In the world of 2019, 4K screens (which also have HDR and other image enhancing technologies) cost only slightly more than 1080P (aka. 2K) screens so that is what most people should buy but don’t expect too much from it unless you are:
- sitting a few inches in front of it (like in a boardroom), or,
- the screen is massive
Why You Can’t See 4K
Most humans can see only a very minor improvement in picture quality between 1080 and 4K screens. This is because a 4K screen has about 8.3 million pixels but the human eye has only about 6 million “cones” which see color. Of those 6 million cones, there are blind spots and focus area’s which further diminish the effective input of the human eye. (See the video at the bottom of this post)
In the most straight forward terms you need to be looking at an extremely large screen for the human eye to detect a difference between a 1080P. For example, each pixel on a 60″ 4K screen is .3 milometers (.01 inches) wide. On a 60″ 1080 (2K) screen, which was the norm in 2018, each pixel is 1.2 mm (.04″) wide and the human eye just can’t see much of a difference.
To see such tiny pixels, the screen has to be massive or you have to be just a few inches from the screen. If you are trying to watch TV, you should be sitting back 5′ to 10′ from the screen so the only place that a ultra high resolution screen has value is in a corporate setting. Think about a boardroom that is used to display very high resolution graphics, like seismic data, which people want to get very close to for a few minutes.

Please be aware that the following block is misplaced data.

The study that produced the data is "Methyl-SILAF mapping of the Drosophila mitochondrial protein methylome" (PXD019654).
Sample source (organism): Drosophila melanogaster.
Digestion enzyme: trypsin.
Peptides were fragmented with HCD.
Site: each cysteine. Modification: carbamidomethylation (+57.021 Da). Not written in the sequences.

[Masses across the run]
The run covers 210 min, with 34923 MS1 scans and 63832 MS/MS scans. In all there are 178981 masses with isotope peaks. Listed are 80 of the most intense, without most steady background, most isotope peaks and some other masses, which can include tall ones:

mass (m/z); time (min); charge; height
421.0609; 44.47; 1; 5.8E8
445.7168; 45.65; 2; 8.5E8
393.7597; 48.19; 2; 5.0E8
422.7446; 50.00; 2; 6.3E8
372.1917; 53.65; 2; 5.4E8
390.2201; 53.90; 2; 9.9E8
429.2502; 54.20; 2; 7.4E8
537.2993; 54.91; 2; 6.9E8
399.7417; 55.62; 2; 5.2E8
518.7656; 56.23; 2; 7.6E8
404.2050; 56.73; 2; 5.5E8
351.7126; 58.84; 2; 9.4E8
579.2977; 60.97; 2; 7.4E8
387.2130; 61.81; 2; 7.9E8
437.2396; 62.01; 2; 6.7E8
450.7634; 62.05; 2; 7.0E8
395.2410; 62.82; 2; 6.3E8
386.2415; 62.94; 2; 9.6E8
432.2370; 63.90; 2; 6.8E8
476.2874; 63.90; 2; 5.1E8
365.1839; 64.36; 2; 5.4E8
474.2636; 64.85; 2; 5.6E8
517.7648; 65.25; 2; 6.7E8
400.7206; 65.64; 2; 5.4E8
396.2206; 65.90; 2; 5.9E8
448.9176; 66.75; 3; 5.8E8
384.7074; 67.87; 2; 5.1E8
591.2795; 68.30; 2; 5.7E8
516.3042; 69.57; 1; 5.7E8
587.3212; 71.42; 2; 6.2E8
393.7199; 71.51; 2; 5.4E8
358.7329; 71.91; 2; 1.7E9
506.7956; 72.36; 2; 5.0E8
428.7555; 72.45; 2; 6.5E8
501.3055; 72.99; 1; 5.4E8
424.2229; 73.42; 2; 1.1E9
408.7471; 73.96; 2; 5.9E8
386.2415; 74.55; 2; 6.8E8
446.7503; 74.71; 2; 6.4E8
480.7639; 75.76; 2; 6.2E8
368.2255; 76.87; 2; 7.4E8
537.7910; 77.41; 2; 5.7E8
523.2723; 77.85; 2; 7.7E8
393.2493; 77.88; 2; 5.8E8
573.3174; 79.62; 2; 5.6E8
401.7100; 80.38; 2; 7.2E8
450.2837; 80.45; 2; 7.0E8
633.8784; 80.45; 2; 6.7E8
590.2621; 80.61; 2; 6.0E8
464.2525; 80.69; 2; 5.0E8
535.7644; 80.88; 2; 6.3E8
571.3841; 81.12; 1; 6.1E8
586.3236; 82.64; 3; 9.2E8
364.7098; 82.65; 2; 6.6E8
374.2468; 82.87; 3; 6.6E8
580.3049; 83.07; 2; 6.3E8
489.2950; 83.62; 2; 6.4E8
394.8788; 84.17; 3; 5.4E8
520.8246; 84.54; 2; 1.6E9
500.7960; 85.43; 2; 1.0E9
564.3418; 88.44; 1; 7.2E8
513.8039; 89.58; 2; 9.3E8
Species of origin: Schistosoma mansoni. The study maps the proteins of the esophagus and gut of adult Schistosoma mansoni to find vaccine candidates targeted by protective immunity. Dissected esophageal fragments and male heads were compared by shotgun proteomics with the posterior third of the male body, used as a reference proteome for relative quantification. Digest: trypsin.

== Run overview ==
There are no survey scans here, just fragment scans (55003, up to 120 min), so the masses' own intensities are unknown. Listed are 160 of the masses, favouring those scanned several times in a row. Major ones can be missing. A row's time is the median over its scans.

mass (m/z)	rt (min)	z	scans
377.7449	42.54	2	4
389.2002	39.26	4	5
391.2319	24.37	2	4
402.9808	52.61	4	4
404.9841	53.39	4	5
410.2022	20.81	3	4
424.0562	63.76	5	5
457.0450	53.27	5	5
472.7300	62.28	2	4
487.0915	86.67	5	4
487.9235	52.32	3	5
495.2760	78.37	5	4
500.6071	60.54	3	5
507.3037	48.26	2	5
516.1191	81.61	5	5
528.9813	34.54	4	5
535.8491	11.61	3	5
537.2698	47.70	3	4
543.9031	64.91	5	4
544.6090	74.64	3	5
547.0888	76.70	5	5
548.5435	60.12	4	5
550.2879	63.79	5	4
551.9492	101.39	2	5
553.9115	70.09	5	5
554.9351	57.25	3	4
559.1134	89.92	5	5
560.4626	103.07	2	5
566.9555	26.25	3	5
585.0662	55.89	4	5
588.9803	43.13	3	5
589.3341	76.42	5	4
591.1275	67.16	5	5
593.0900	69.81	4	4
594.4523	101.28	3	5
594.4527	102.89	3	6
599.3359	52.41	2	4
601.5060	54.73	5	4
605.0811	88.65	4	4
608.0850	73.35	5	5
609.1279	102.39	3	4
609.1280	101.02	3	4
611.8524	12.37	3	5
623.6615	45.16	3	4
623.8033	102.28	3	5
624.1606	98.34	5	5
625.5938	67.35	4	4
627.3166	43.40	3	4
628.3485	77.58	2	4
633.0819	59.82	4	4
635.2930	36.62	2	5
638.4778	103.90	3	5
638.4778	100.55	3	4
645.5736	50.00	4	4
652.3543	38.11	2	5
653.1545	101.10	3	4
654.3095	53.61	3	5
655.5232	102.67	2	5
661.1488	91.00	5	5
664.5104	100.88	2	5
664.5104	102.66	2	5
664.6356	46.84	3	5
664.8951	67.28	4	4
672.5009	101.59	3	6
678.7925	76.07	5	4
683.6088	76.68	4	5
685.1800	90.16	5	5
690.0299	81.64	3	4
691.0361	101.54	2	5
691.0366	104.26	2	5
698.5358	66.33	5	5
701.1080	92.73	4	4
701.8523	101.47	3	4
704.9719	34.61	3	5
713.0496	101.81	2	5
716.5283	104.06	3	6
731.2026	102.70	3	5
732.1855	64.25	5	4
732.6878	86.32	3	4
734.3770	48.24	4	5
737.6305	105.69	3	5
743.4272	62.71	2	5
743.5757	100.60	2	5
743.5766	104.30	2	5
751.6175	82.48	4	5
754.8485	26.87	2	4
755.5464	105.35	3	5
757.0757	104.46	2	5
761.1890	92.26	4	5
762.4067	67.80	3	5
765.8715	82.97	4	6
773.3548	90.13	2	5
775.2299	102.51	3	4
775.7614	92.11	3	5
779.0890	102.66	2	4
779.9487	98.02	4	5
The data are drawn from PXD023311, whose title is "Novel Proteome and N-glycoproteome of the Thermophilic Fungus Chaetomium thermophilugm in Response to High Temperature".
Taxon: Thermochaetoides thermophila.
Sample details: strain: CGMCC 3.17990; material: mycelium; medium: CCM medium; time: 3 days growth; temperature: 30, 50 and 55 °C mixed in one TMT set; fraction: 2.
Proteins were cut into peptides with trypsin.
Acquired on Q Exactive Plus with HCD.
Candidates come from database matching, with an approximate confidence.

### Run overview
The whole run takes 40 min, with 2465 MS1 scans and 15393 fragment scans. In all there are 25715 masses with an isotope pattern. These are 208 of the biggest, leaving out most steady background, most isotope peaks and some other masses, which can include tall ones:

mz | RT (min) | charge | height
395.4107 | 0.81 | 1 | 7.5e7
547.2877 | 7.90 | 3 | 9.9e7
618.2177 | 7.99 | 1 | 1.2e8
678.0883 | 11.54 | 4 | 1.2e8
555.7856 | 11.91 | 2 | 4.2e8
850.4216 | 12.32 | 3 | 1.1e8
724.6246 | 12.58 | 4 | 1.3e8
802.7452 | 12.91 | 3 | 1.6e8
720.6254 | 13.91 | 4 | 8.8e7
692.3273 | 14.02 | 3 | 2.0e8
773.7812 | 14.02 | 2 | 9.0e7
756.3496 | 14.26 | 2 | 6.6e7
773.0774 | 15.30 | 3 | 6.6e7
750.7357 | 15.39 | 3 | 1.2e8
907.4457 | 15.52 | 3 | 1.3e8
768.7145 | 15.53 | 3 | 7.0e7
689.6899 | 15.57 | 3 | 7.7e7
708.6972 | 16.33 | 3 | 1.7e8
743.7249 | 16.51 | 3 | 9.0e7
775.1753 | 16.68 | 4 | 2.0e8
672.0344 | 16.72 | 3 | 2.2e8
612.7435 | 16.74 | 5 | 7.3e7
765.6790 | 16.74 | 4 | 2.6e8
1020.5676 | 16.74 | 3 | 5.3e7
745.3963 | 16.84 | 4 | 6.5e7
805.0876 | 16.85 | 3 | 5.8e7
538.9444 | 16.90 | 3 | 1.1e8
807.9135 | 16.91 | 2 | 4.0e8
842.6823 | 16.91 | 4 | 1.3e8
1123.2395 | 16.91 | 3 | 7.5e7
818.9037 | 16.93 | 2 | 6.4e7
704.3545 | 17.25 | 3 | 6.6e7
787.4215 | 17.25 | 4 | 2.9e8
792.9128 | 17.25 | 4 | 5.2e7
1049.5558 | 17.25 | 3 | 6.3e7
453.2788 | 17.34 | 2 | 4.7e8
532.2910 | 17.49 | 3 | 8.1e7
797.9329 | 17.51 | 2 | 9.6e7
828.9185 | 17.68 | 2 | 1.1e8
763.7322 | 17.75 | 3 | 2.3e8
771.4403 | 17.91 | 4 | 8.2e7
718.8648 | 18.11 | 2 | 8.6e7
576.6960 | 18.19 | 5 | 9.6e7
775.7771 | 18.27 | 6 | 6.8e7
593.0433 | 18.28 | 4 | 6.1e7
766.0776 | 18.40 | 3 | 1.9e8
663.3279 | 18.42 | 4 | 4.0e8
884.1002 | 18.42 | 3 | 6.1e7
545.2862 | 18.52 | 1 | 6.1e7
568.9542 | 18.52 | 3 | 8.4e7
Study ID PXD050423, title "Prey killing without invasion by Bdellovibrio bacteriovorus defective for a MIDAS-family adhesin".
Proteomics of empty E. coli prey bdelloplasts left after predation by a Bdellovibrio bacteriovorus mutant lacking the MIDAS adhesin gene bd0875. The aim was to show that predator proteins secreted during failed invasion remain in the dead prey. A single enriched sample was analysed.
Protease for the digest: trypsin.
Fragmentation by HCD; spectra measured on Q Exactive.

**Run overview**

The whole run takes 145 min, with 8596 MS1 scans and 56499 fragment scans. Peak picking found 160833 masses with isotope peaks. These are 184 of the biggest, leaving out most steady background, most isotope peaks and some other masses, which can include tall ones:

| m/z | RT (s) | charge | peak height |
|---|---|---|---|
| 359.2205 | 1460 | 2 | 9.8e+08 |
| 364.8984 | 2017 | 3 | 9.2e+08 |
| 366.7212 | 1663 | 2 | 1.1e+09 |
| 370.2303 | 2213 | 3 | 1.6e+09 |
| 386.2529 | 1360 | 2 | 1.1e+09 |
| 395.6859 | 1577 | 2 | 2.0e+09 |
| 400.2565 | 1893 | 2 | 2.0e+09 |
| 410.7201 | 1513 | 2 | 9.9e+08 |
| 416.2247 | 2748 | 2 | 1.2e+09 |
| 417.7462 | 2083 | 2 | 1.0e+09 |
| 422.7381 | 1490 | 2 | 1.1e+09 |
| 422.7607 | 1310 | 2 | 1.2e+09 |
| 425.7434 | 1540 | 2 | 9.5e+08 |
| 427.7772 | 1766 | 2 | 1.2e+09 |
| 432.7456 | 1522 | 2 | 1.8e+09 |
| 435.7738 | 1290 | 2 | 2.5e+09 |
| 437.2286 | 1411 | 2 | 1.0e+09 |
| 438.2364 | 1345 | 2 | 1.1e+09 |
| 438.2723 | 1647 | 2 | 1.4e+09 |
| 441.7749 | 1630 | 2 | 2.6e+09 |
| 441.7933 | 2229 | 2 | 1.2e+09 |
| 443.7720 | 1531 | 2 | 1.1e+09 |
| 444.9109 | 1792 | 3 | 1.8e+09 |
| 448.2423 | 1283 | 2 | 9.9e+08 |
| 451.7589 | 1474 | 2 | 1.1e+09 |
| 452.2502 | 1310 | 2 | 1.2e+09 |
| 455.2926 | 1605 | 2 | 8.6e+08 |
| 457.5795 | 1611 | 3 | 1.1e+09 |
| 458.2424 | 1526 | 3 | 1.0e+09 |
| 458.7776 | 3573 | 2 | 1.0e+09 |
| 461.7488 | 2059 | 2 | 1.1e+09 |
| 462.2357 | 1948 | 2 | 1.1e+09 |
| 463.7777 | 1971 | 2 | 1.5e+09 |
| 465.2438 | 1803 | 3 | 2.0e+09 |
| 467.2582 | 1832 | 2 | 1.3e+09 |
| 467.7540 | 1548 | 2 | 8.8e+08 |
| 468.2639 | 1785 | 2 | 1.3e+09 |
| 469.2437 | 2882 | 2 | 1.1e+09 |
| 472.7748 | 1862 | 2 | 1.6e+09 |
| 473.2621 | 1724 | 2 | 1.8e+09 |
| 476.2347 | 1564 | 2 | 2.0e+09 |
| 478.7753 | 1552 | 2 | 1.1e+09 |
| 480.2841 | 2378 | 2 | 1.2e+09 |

Why 8K is Nearly Pointless
If you have a 100″ screen, the average human eye would definitely perceive the difference. However most consumers have topped out at 55″-ish screens and that is expected to continue.
As you can see in the graph below, 8K screens exist today but even by 2025 they will have only very limited adoption.
Why Refresh Rate Is All That Counts
It’s not that size and resolution don’t count; it is that the vast majority of TV’s sold in North America are 40′ to 60′ and have little price deltas between the 1080 (2K) and 4K models. So 50″-ish, 4K screens are the sweet spot for price / performance.
What really counts is the number of times per second that the screen displays a new image, aka Frame Rate. Humans see continuously and not in “frames” but somewhere beyond 100 refreshes per second, we just can’t perceive the difference.
Below 100 fast moving images, like a car chase or a hand movement may seem choppy or blurred. This is because most movies are shot at just 30 frames per second and that just is not enough for fast moving content. Nearly all TV screens sold in 2019 can operate at 60 frames per second and many can operate at 120 FPS.
So to sum it up, you are likely to buy a 4K screen that is not much better than your old 2K (1080P) screen, but the frame rate is something that will really make a difference to you.
To understand all this in a much more fun way than reading this page, take a look at this awesome video demonstrates that 4K / 8K generally does not improve general TV content but the frame rate really matters:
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